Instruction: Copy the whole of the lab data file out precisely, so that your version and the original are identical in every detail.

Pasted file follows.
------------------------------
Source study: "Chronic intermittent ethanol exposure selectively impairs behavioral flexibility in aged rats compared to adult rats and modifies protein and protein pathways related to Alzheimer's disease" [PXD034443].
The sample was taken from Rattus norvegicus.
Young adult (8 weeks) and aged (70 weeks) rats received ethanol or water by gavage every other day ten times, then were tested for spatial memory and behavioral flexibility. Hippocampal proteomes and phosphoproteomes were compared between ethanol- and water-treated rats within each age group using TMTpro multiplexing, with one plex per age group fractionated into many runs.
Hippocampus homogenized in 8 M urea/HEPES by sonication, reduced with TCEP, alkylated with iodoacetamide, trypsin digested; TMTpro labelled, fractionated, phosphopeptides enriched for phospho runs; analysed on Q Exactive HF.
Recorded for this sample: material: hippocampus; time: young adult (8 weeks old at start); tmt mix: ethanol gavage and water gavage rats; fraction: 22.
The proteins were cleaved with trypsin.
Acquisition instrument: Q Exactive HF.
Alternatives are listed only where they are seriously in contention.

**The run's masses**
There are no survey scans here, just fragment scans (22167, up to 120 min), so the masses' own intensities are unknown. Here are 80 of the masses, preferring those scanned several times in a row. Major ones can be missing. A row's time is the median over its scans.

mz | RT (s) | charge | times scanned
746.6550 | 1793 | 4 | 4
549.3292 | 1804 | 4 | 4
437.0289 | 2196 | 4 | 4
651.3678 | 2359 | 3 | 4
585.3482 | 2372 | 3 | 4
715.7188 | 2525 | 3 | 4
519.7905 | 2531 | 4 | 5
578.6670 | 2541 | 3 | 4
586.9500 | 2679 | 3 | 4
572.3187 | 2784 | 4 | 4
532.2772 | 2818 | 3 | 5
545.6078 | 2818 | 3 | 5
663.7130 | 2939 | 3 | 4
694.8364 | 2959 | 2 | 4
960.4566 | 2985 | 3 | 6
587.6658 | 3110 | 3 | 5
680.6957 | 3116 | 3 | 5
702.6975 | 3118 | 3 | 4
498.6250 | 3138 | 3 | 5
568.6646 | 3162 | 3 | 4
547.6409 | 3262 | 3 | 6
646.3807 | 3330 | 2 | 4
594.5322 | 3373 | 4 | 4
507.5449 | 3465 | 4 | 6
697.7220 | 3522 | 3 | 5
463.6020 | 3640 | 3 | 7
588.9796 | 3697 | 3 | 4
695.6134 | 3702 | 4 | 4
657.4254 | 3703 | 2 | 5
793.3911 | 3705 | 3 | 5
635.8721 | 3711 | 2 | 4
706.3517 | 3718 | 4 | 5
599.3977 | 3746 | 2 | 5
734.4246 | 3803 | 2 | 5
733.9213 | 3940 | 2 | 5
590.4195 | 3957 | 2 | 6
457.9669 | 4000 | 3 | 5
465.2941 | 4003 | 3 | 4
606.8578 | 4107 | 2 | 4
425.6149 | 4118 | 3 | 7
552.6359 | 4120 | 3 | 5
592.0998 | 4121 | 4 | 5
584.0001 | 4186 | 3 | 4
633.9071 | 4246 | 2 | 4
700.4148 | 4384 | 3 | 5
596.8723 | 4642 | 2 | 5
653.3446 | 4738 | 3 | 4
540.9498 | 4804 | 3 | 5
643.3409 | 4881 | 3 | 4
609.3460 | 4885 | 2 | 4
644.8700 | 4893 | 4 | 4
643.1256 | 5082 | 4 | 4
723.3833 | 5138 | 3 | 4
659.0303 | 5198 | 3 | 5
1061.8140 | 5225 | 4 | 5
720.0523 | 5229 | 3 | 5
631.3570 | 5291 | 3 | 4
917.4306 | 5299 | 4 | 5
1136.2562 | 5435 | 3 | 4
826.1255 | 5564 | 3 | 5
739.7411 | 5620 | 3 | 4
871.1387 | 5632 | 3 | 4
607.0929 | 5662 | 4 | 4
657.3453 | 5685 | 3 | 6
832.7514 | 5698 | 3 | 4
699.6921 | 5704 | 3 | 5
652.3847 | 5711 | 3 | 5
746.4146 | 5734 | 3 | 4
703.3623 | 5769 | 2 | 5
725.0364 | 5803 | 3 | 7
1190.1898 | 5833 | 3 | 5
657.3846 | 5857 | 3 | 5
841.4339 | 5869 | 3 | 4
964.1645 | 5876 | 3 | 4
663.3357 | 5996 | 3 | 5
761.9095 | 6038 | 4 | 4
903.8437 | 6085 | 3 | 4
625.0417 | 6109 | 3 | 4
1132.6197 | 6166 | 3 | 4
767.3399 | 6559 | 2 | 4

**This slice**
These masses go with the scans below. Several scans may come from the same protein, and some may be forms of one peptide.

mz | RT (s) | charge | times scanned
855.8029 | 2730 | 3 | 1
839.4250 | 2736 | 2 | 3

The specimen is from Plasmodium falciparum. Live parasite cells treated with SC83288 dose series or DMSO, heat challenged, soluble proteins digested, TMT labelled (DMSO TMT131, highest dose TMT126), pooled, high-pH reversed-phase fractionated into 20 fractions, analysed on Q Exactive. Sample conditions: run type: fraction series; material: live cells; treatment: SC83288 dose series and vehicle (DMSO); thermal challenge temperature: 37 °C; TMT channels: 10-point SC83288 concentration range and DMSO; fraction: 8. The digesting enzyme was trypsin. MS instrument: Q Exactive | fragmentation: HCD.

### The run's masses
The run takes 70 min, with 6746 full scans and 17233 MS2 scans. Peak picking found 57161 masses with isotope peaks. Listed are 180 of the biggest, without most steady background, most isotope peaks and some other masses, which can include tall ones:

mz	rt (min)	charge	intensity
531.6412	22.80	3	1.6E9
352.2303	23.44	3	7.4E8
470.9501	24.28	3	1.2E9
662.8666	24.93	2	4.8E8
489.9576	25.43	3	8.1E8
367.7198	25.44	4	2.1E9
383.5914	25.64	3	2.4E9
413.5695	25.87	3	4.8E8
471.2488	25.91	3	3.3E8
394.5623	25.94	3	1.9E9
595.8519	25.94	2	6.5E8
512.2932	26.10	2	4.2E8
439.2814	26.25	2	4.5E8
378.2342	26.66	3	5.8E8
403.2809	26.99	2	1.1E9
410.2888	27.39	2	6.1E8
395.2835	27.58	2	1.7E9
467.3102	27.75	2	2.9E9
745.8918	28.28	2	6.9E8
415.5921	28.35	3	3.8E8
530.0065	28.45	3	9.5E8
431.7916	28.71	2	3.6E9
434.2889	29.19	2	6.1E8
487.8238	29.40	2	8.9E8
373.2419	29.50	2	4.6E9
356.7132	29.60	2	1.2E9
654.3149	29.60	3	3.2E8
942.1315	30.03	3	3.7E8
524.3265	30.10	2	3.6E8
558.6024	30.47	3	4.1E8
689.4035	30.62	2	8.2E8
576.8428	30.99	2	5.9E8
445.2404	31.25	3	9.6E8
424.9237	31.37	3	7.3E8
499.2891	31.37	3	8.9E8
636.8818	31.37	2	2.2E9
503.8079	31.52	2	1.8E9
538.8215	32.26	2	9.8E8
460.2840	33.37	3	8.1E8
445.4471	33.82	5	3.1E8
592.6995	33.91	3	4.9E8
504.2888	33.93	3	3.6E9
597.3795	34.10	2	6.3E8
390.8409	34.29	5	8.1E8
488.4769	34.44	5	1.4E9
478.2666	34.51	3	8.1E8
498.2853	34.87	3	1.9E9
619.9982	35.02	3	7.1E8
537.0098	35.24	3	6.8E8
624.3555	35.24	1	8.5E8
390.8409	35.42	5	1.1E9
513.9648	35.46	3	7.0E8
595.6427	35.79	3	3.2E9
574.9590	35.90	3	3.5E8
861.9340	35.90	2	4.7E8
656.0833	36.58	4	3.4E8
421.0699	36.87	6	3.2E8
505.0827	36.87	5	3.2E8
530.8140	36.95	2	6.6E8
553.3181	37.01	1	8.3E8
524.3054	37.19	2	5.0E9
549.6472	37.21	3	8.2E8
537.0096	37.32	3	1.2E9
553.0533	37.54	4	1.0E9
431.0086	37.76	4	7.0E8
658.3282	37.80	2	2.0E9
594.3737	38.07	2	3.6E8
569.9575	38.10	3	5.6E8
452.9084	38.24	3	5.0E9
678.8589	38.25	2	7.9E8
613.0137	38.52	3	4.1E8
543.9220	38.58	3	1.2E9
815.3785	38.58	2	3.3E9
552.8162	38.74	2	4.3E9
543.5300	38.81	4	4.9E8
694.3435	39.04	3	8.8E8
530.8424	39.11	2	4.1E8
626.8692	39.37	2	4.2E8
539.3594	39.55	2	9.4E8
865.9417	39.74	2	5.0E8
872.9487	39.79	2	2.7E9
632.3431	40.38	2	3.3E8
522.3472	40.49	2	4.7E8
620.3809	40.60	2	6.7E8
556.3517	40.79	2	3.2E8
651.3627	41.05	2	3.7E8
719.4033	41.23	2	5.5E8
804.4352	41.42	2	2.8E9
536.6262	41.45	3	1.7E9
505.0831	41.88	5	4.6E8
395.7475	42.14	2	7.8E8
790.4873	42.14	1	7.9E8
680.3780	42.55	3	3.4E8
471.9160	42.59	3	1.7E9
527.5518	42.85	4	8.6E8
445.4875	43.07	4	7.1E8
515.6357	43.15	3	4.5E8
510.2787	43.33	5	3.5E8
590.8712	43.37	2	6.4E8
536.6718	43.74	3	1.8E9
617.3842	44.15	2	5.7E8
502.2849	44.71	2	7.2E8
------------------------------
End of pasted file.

Source study: "Chronic intermittent ethanol exposure selectively impairs behavioral flexibility in aged rats compared to adult rats and modifies protein and protein pathways related to Alzheimer's disease" [PXD034443].
The sample was taken from Rattus norvegicus.
Young adult (8 weeks) and aged (70 weeks) rats received ethanol or water by gavage every other day ten times, then were tested for spatial memory and behavioral flexibility. Hippocampal proteomes and phosphoproteomes were compared between ethanol- and water-treated rats within each age group using TMTpro multiplexing, with one plex per age group fractionated into many runs.
Hippocampus homogenized in 8 M urea/HEPES by sonication, reduced with TCEP, alkylated with iodoacetamide, trypsin digested; TMTpro labelled, fractionated, phosphopeptides enriched for phospho runs; analysed on Q Exactive HF.
Recorded for this sample: material: hippocampus; time: young adult (8 weeks old at start); tmt mix: ethanol gavage and water gavage rats; fraction: 22.
The proteins were cleaved with trypsin.
Acquisition instrument: Q Exactive HF.
Alternatives are listed only where they are seriously in contention.

**The run's masses**
There are no survey scans here, just fragment scans (22167, up to 120 min), so the masses' own intensities are unknown. Here are 80 of the masses, preferring those scanned several times in a row. Major ones can be missing. A row's time is the median over its scans.

mz | RT (s) | charge | times scanned
746.6550 | 1793 | 4 | 4
549.3292 | 1804 | 4 | 4
437.0289 | 2196 | 4 | 4
651.3678 | 2359 | 3 | 4
585.3482 | 2372 | 3 | 4
715.7188 | 2525 | 3 | 4
519.7905 | 2531 | 4 | 5
578.6670 | 2541 | 3 | 4
586.9500 | 2679 | 3 | 4
572.3187 | 2784 | 4 | 4
532.2772 | 2818 | 3 | 5
545.6078 | 2818 | 3 | 5
663.7130 | 2939 | 3 | 4
694.8364 | 2959 | 2 | 4
960.4566 | 2985 | 3 | 6
587.6658 | 3110 | 3 | 5
680.6957 | 3116 | 3 | 5
702.6975 | 3118 | 3 | 4
498.6250 | 3138 | 3 | 5
568.6646 | 3162 | 3 | 4
547.6409 | 3262 | 3 | 6
646.3807 | 3330 | 2 | 4
594.5322 | 3373 | 4 | 4
507.5449 | 3465 | 4 | 6
697.7220 | 3522 | 3 | 5
463.6020 | 3640 | 3 | 7
588.9796 | 3697 | 3 | 4
695.6134 | 3702 | 4 | 4
657.4254 | 3703 | 2 | 5
793.3911 | 3705 | 3 | 5
635.8721 | 3711 | 2 | 4
706.3517 | 3718 | 4 | 5
599.3977 | 3746 | 2 | 5
734.4246 | 3803 | 2 | 5
733.9213 | 3940 | 2 | 5
590.4195 | 3957 | 2 | 6
457.9669 | 4000 | 3 | 5
465.2941 | 4003 | 3 | 4
606.8578 | 4107 | 2 | 4
425.6149 | 4118 | 3 | 7
552.6359 | 4120 | 3 | 5
592.0998 | 4121 | 4 | 5
584.0001 | 4186 | 3 | 4
633.9071 | 4246 | 2 | 4
700.4148 | 4384 | 3 | 5
596.8723 | 4642 | 2 | 5
653.3446 | 4738 | 3 | 4
540.9498 | 4804 | 3 | 5
643.3409 | 4881 | 3 | 4
609.3460 | 4885 | 2 | 4
644.8700 | 4893 | 4 | 4
643.1256 | 5082 | 4 | 4
723.3833 | 5138 | 3 | 4
659.0303 | 5198 | 3 | 5
1061.8140 | 5225 | 4 | 5
720.0523 | 5229 | 3 | 5
631.3570 | 5291 | 3 | 4
917.4306 | 5299 | 4 | 5
1136.2562 | 5435 | 3 | 4
826.1255 | 5564 | 3 | 5
739.7411 | 5620 | 3 | 4
871.1387 | 5632 | 3 | 4
607.0929 | 5662 | 4 | 4
657.3453 | 5685 | 3 | 6
832.7514 | 5698 | 3 | 4
699.6921 | 5704 | 3 | 5
652.3847 | 5711 | 3 | 5
746.4146 | 5734 | 3 | 4
703.3623 | 5769 | 2 | 5
725.0364 | 5803 | 3 | 7
1190.1898 | 5833 | 3 | 5
657.3846 | 5857 | 3 | 5
841.4339 | 5869 | 3 | 4
964.1645 | 5876 | 3 | 4
663.3357 | 5996 | 3 | 5
761.9095 | 6038 | 4 | 4
903.8437 | 6085 | 3 | 4
625.0417 | 6109 | 3 | 4
1132.6197 | 6166 | 3 | 4
767.3399 | 6559 | 2 | 4

**This slice**
These masses go with the scans below. Several scans may come from the same protein, and some may be forms of one peptide.

mz | RT (s) | charge | times scanned
855.8029 | 2730 | 3 | 1
839.4250 | 2736 | 2 | 3

The specimen is from Plasmodium falciparum. Live parasite cells treated with SC83288 dose series or DMSO, heat challenged, soluble proteins digested, TMT labelled (DMSO TMT131, highest dose TMT126), pooled, high-pH reversed-phase fractionated into 20 fractions, analysed on Q Exactive. Sample conditions: run type: fraction series; material: live cells; treatment: SC83288 dose series and vehicle (DMSO); thermal challenge temperature: 37 °C; TMT channels: 10-point SC83288 concentration range and DMSO; fraction: 8. The digesting enzyme was trypsin. MS instrument: Q Exactive | fragmentation: HCD.

### The run's masses
The run takes 70 min, with 6746 full scans and 17233 MS2 scans. Peak picking found 57161 masses with isotope peaks. Listed are 180 of the biggest, without most steady background, most isotope peaks and some other masses, which can include tall ones:

mz	rt (min)	charge	intensity
531.6412	22.80	3	1.6E9
352.2303	23.44	3	7.4E8
470.9501	24.28	3	1.2E9
662.8666	24.93	2	4.8E8
489.9576	25.43	3	8.1E8
367.7198	25.44	4	2.1E9
383.5914	25.64	3	2.4E9
413.5695	25.87	3	4.8E8
471.2488	25.91	3	3.3E8
394.5623	25.94	3	1.9E9
595.8519	25.94	2	6.5E8
512.2932	26.10	2	4.2E8
439.2814	26.25	2	4.5E8
378.2342	26.66	3	5.8E8
403.2809	26.99	2	1.1E9
410.2888	27.39	2	6.1E8
395.2835	27.58	2	1.7E9
467.3102	27.75	2	2.9E9
745.8918	28.28	2	6.9E8
415.5921	28.35	3	3.8E8
530.0065	28.45	3	9.5E8
431.7916	28.71	2	3.6E9
434.2889	29.19	2	6.1E8
487.8238	29.40	2	8.9E8
373.2419	29.50	2	4.6E9
356.7132	29.60	2	1.2E9
654.3149	29.60	3	3.2E8
942.1315	30.03	3	3.7E8
524.3265	30.10	2	3.6E8
558.6024	30.47	3	4.1E8
689.4035	30.62	2	8.2E8
576.8428	30.99	2	5.9E8
445.2404	31.25	3	9.6E8
424.9237	31.37	3	7.3E8
499.2891	31.37	3	8.9E8
636.8818	31.37	2	2.2E9
503.8079	31.52	2	1.8E9
538.8215	32.26	2	9.8E8
460.2840	33.37	3	8.1E8
445.4471	33.82	5	3.1E8
592.6995	33.91	3	4.9E8
504.2888	33.93	3	3.6E9
597.3795	34.10	2	6.3E8
390.8409	34.29	5	8.1E8
488.4769	34.44	5	1.4E9
478.2666	34.51	3	8.1E8
498.2853	34.87	3	1.9E9
619.9982	35.02	3	7.1E8
537.0098	35.24	3	6.8E8
624.3555	35.24	1	8.5E8
390.8409	35.42	5	1.1E9
513.9648	35.46	3	7.0E8
595.6427	35.79	3	3.2E9
574.9590	35.90	3	3.5E8
861.9340	35.90	2	4.7E8
656.0833	36.58	4	3.4E8
421.0699	36.87	6	3.2E8
505.0827	36.87	5	3.2E8
530.8140	36.95	2	6.6E8
553.3181	37.01	1	8.3E8
524.3054	37.19	2	5.0E9
549.6472	37.21	3	8.2E8
537.0096	37.32	3	1.2E9
553.0533	37.54	4	1.0E9
431.0086	37.76	4	7.0E8
658.3282	37.80	2	2.0E9
594.3737	38.07	2	3.6E8
569.9575	38.10	3	5.6E8
452.9084	38.24	3	5.0E9
678.8589	38.25	2	7.9E8
613.0137	38.52	3	4.1E8
543.9220	38.58	3	1.2E9
815.3785	38.58	2	3.3E9
552.8162	38.74	2	4.3E9
543.5300	38.81	4	4.9E8
694.3435	39.04	3	8.8E8
530.8424	39.11	2	4.1E8
626.8692	39.37	2	4.2E8
539.3594	39.55	2	9.4E8
865.9417	39.74	2	5.0E8
872.9487	39.79	2	2.7E9
632.3431	40.38	2	3.3E8
522.3472	40.49	2	4.7E8
620.3809	40.60	2	6.7E8
556.3517	40.79	2	3.2E8
651.3627	41.05	2	3.7E8
719.4033	41.23	2	5.5E8
804.4352	41.42	2	2.8E9
536.6262	41.45	3	1.7E9
505.0831	41.88	5	4.6E8
395.7475	42.14	2	7.8E8
790.4873	42.14	1	7.9E8
680.3780	42.55	3	3.4E8
471.9160	42.59	3	1.7E9
527.5518	42.85	4	8.6E8
445.4875	43.07	4	7.1E8
515.6357	43.15	3	4.5E8
510.2787	43.33	5	3.5E8
590.8712	43.37	2	6.4E8
536.6718	43.74	3	1.8E9
617.3842	44.15	2	5.7E8
502.2849	44.71	2	7.2E8